This course will provide opportunities for students to gain design knowledge and abilities through studio projects and critique presentations. Additionally, lectures, readings, demonstrations, slide presentations, class and group discussions, and personal student meetings will be used.

In order to get the most out of this class and grow as a young design student, you will need to engage in the course work proactively with a serious attitude and a willingness to work beyond just doing what is asked. Work hard and challenge yourself, you learn by doing. I can’t tell you exactly what you should/could be doing (I will give baseline expectations) Design is a very competitive profession, but it is also a very rewarding one and this course is taught with that mindset. Students are expected to work hard, every day, not just for good grades but for the growth that the work brings and the skill development that comes with it.

Attendance will be taken at the beginning of each class period. Three “late” marks will equal one absence. A total of 3 absences will be allowed for any reason. On your 4th absence you will be asked to withdraw from the course or be administratively withdrawn by the department. If it is necessary for you to be absent from class for more than 3 classes for any reason including medical condition, you should withdraw from the class.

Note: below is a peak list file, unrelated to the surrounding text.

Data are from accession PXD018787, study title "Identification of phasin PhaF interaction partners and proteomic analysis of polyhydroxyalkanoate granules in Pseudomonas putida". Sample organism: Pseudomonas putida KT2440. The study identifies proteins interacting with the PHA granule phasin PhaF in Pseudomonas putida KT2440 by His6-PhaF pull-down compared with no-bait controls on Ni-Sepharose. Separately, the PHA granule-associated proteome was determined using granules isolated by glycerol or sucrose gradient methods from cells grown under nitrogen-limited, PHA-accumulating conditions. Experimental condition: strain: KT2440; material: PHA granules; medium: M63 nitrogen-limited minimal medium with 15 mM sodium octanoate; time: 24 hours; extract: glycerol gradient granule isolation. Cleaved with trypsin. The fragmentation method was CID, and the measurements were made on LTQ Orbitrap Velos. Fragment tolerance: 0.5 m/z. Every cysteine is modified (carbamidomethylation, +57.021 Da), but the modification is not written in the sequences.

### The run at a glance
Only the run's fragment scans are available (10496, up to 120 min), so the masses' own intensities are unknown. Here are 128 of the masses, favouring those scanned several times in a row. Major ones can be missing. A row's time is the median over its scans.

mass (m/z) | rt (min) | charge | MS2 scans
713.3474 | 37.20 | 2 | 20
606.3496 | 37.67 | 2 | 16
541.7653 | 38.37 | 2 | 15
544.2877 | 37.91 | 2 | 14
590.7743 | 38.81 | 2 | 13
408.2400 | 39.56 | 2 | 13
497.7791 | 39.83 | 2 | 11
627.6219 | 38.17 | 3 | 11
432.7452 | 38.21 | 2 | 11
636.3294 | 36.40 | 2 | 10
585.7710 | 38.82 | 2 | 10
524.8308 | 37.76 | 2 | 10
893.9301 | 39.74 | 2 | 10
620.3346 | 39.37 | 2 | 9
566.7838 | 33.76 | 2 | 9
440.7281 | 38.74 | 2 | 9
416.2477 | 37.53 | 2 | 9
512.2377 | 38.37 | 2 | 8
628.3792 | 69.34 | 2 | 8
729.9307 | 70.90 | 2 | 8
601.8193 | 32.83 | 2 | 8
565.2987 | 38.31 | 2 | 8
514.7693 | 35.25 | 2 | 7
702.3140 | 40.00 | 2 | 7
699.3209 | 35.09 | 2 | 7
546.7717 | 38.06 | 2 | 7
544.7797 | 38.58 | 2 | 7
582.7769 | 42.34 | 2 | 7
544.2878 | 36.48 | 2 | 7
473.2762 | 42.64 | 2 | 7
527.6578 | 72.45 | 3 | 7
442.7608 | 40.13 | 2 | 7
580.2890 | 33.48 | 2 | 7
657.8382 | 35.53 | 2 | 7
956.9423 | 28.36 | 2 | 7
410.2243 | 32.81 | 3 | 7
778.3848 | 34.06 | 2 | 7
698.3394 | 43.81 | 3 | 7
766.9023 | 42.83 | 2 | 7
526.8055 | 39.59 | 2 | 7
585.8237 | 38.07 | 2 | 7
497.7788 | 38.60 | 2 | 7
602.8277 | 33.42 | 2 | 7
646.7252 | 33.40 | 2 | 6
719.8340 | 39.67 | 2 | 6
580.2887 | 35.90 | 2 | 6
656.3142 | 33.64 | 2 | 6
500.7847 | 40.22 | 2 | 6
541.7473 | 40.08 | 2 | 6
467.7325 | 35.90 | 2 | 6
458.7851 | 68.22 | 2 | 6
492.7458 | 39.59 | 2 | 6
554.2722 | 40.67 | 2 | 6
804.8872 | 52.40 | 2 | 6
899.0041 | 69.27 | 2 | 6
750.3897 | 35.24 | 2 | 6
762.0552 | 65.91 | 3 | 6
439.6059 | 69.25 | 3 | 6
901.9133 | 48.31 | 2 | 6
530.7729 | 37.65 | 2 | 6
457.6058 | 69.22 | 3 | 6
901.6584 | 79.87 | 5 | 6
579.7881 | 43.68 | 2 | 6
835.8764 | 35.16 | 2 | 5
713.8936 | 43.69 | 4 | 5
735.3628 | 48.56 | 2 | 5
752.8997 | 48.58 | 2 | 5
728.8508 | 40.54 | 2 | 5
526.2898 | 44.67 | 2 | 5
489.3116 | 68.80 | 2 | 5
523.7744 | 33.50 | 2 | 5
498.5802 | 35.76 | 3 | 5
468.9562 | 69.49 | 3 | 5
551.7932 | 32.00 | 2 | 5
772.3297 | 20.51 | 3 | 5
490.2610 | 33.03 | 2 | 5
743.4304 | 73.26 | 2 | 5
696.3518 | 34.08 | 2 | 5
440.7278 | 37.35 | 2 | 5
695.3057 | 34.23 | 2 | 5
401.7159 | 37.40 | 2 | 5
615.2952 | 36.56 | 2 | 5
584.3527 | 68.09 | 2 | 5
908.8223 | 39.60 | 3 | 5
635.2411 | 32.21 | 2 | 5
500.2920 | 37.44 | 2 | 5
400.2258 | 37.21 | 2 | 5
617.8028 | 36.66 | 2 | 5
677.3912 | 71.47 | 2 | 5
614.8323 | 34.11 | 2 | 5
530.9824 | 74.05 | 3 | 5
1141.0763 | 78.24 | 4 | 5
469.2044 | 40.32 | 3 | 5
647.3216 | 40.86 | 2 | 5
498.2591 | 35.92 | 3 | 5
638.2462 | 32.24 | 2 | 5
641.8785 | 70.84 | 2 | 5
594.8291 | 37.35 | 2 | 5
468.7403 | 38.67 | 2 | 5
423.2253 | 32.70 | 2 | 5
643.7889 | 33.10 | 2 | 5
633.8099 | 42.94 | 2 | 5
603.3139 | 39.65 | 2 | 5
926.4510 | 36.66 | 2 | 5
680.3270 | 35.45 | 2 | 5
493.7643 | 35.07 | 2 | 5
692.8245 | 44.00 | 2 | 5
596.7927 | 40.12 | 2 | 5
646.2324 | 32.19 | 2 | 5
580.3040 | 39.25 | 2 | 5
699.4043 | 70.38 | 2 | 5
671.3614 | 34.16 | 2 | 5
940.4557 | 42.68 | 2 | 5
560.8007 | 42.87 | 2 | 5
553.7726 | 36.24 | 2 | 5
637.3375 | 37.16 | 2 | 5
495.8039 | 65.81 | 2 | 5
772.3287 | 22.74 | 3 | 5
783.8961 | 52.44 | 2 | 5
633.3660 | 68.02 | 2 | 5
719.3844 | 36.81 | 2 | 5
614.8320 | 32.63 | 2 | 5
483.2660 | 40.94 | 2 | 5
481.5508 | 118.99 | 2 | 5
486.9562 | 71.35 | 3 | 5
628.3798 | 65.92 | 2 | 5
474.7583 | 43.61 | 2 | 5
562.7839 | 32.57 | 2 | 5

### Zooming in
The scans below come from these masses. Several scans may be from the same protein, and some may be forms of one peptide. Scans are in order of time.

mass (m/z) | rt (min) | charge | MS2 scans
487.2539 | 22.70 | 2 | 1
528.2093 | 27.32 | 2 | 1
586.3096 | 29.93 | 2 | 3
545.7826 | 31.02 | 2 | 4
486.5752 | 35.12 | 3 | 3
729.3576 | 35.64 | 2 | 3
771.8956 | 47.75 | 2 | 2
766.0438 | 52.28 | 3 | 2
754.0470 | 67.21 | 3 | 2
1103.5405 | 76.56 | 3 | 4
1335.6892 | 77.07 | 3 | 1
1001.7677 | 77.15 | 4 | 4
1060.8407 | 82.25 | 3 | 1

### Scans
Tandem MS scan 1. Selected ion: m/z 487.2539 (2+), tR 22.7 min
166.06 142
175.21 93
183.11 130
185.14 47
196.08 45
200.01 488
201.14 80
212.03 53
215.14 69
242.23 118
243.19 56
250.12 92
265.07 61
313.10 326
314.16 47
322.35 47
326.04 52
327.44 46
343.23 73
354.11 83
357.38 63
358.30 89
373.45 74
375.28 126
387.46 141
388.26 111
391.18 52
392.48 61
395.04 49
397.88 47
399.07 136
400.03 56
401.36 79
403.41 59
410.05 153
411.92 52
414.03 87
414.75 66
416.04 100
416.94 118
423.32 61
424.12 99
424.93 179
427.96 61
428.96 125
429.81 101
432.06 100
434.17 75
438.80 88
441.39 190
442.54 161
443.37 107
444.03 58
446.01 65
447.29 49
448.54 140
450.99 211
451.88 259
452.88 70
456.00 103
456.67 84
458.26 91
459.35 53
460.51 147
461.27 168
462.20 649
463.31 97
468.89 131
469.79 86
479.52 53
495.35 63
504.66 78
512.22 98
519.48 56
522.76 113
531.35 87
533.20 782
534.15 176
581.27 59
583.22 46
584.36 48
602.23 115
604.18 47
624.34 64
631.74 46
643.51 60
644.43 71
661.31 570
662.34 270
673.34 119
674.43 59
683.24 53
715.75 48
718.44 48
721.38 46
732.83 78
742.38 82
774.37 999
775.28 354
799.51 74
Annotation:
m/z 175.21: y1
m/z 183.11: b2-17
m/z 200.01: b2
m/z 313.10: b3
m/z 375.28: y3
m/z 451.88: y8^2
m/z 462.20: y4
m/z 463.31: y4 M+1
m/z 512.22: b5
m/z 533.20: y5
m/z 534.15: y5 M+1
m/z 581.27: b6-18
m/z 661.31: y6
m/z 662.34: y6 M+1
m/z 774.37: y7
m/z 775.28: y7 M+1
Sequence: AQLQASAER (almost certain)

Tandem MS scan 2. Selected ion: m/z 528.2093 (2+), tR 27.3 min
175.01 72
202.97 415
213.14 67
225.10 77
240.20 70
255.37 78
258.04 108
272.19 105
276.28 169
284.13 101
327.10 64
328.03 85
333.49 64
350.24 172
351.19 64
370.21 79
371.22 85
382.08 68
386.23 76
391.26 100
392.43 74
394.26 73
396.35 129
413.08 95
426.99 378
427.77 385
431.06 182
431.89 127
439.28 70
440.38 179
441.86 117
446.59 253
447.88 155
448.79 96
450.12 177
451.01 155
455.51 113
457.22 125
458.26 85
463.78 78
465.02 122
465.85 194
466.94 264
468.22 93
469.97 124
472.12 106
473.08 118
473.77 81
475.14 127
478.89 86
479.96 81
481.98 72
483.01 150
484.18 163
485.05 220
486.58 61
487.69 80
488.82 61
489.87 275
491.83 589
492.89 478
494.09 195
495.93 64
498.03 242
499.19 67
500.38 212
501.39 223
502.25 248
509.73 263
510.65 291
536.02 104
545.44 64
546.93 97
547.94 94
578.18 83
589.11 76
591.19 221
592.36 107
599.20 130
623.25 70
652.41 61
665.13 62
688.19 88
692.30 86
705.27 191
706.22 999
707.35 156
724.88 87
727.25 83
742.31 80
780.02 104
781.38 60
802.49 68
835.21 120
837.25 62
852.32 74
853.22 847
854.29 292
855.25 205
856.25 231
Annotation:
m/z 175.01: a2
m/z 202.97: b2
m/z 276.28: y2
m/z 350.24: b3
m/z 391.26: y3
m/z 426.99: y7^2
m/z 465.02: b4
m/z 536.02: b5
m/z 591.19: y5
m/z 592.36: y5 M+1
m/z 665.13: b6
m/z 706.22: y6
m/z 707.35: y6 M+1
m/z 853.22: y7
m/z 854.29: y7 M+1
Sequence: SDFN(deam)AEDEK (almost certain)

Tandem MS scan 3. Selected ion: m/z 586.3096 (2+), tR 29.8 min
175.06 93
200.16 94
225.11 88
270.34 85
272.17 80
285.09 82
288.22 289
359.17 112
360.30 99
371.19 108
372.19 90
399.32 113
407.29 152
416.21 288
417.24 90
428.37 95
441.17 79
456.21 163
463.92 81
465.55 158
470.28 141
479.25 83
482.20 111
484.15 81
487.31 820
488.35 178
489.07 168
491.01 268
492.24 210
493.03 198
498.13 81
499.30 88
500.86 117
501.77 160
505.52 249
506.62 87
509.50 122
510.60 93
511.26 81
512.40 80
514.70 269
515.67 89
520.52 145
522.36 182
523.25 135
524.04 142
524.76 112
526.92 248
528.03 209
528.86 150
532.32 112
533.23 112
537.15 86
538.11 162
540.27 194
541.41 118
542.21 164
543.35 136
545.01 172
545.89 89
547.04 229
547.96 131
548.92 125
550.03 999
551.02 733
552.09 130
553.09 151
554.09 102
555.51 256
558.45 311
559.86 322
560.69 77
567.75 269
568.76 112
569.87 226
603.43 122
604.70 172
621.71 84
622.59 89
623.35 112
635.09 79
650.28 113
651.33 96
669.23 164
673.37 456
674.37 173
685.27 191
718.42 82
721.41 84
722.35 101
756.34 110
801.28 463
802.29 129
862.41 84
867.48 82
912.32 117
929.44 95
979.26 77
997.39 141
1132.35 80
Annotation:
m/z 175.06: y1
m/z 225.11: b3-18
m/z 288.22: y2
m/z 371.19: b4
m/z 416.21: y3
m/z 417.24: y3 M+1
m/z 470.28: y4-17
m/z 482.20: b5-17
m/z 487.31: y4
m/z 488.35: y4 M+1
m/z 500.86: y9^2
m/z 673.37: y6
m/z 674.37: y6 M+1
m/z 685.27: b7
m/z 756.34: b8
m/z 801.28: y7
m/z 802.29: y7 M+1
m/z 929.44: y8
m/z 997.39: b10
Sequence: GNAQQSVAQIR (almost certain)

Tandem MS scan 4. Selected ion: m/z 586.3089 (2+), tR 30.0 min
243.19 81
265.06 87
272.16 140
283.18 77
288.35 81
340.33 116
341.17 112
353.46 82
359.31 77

In the event of any absence, students are still responsible for obtaining all information and materials from the class period and completing all assignments on time. It is your sole responsibility to find out about any new work assigned during your absence.

ADA Note
If you have special needs as addressed by the Americans with Disabilities Act (ADA), please notify me immediately so that appropriate accommodations can be provided.

Religious Holidays
If any scheduled course meeting conflicts with mandated religious observance, the student must notify the instructor prior to the day of the observance that the student will be absent.

Expected Workload
Throughout the semester you are required to work a minimum of 3 hours of homework per 1 credit hour. A 3 credit hour studio will have a minimum of 9 hours of homework per week.